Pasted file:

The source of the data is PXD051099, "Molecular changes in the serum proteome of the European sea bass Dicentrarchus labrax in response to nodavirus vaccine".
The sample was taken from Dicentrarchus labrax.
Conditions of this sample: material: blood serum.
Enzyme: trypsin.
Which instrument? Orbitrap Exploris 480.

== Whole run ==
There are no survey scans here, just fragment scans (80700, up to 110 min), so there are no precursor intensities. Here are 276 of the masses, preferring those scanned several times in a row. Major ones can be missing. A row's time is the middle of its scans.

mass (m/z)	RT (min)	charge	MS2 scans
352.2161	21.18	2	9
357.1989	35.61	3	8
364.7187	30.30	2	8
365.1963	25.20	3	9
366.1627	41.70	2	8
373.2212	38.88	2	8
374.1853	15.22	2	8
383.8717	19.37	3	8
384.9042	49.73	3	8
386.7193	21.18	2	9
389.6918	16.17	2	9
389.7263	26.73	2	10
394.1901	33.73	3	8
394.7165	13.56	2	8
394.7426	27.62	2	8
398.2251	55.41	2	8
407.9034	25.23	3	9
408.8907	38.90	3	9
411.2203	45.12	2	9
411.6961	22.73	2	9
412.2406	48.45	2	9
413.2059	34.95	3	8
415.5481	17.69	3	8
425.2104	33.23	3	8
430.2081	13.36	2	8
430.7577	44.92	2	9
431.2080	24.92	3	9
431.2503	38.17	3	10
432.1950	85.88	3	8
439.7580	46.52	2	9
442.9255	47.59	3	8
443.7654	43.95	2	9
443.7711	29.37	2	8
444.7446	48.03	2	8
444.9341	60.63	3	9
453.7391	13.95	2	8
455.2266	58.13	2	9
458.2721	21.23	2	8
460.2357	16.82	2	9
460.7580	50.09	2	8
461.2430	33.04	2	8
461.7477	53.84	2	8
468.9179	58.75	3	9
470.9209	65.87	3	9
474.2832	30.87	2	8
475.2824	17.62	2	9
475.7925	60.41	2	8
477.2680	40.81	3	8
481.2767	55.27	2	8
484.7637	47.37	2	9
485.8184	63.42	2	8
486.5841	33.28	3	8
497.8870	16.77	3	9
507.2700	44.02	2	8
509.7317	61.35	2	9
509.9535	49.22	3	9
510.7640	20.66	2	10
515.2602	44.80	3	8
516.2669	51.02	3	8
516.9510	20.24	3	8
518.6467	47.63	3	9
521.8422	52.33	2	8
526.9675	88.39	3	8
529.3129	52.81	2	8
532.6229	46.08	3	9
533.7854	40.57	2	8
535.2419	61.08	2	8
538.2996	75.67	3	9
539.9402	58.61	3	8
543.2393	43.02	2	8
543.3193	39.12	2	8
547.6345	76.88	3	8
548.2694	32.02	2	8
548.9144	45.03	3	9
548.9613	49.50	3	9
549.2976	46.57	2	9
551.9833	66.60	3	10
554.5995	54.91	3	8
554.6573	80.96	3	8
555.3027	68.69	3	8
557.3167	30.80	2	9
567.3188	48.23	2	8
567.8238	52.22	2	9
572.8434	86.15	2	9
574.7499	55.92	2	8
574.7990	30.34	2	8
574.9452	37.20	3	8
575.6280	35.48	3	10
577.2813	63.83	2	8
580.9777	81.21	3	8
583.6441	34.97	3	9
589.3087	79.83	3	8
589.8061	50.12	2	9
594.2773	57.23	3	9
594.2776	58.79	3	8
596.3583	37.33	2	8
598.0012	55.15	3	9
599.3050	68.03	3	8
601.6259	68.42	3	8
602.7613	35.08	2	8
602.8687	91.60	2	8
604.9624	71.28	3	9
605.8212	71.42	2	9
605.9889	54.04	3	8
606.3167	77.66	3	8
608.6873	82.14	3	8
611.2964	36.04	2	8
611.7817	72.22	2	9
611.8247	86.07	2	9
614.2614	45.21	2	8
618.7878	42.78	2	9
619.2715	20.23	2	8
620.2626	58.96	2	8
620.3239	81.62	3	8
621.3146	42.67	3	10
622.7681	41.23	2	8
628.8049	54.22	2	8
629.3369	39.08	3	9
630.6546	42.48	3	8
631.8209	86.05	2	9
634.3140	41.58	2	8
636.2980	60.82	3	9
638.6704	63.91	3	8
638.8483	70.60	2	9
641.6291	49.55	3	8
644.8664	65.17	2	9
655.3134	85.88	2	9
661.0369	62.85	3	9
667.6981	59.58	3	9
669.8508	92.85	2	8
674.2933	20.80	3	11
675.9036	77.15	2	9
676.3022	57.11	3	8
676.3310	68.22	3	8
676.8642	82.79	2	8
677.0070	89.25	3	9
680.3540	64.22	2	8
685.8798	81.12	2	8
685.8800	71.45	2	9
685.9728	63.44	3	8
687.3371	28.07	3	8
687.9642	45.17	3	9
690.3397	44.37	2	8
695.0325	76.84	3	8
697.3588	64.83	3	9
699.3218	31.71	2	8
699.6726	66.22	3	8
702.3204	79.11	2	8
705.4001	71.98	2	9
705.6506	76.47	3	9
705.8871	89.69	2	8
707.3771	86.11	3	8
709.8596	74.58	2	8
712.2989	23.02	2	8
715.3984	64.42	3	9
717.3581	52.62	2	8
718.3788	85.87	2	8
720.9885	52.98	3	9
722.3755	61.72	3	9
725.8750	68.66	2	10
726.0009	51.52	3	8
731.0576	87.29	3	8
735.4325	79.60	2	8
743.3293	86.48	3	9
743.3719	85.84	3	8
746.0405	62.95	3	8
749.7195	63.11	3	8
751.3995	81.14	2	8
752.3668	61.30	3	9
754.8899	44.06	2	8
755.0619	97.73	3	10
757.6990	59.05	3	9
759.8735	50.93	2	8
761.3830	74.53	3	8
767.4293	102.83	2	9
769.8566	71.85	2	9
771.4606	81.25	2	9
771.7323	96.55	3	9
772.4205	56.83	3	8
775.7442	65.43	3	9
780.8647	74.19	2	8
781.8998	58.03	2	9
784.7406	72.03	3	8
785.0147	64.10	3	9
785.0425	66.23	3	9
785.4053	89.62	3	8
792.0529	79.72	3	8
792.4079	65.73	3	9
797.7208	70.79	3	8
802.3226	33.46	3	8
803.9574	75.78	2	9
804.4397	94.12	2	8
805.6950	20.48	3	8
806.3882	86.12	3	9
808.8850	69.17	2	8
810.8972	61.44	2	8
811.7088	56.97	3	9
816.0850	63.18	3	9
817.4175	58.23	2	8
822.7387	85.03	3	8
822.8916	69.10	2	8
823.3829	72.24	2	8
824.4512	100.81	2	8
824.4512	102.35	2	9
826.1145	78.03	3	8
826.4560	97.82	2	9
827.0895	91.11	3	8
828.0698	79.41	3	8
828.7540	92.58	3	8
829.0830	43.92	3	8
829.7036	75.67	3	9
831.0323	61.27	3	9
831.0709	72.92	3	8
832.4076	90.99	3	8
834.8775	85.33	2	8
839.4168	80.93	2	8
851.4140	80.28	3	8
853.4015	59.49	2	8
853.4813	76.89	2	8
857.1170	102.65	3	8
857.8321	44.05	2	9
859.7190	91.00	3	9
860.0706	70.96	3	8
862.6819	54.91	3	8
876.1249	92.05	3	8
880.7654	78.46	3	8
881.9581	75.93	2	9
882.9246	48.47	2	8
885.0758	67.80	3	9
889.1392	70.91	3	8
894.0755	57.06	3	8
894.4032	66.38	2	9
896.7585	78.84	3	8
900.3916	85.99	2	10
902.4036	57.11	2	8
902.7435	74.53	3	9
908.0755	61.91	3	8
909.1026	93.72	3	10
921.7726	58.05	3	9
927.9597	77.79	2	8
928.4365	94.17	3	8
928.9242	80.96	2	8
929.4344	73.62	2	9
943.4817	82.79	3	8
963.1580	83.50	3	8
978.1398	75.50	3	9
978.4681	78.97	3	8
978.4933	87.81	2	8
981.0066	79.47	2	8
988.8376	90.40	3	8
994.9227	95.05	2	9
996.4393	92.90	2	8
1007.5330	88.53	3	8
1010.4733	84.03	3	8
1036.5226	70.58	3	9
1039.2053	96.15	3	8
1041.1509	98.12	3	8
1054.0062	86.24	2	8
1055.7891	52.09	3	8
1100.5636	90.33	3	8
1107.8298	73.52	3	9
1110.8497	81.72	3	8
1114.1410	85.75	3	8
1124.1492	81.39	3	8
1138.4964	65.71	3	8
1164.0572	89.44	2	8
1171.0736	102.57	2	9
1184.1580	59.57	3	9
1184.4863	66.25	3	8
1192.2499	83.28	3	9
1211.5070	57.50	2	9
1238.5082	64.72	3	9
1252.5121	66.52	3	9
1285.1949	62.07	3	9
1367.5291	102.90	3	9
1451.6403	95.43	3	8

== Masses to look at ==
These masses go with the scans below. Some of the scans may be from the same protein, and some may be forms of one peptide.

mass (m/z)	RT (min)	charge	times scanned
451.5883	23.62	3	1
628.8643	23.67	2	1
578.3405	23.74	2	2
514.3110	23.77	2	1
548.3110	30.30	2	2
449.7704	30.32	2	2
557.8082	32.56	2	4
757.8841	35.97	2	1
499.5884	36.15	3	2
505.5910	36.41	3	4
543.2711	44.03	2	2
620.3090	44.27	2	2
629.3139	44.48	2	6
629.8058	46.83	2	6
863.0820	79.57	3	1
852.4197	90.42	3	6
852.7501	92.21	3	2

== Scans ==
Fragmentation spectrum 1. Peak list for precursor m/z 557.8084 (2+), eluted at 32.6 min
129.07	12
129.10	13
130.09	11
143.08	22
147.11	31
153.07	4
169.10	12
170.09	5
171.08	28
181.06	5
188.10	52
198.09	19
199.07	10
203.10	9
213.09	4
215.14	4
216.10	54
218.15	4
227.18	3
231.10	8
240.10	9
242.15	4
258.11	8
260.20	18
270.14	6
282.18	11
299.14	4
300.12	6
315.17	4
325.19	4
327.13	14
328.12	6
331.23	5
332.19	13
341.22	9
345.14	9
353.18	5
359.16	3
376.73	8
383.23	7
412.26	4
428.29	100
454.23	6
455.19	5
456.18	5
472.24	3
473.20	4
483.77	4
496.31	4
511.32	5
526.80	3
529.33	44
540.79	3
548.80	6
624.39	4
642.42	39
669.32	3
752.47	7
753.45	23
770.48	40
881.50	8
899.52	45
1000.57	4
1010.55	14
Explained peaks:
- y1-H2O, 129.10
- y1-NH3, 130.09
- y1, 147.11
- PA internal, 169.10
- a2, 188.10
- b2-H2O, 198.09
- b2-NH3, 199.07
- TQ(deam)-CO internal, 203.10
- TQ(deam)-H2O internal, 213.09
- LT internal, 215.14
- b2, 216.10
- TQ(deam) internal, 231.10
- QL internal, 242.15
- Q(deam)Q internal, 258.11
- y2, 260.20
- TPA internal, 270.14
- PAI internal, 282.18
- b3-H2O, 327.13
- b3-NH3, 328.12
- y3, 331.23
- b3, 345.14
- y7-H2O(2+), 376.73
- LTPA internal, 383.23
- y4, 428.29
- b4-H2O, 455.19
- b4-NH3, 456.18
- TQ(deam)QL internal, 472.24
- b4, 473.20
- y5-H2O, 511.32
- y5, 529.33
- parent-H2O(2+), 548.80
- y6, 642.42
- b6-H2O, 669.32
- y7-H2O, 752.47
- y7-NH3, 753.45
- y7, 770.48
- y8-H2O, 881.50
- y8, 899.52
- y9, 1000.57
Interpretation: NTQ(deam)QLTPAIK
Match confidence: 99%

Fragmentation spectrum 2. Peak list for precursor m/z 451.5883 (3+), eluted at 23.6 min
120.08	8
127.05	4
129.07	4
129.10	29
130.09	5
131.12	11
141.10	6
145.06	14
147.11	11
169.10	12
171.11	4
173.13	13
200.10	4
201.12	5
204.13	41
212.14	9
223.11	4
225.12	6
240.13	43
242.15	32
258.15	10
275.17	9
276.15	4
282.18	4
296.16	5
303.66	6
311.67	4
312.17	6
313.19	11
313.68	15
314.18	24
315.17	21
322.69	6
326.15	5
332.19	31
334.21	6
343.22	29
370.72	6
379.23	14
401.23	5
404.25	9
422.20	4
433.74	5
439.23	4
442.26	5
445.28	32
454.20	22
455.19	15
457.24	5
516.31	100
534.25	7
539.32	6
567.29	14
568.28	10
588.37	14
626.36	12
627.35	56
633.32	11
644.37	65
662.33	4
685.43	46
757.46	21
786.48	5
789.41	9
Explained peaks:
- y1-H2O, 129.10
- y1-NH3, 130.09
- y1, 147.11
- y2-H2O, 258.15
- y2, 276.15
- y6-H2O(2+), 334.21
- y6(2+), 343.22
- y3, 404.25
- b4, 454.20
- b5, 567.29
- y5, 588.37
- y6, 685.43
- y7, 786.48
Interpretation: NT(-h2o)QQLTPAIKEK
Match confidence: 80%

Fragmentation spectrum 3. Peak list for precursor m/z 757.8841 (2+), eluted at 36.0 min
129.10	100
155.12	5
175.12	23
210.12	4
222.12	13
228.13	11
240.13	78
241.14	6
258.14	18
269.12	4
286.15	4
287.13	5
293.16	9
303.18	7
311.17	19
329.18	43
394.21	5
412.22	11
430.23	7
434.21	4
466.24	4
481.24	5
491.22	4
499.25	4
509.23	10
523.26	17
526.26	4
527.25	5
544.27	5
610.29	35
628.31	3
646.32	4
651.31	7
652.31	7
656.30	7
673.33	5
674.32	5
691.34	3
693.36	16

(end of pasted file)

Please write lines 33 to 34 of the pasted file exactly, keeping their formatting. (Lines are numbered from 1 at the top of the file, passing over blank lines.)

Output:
430.2081	13.36	2	8
430.7577	44.92	2	9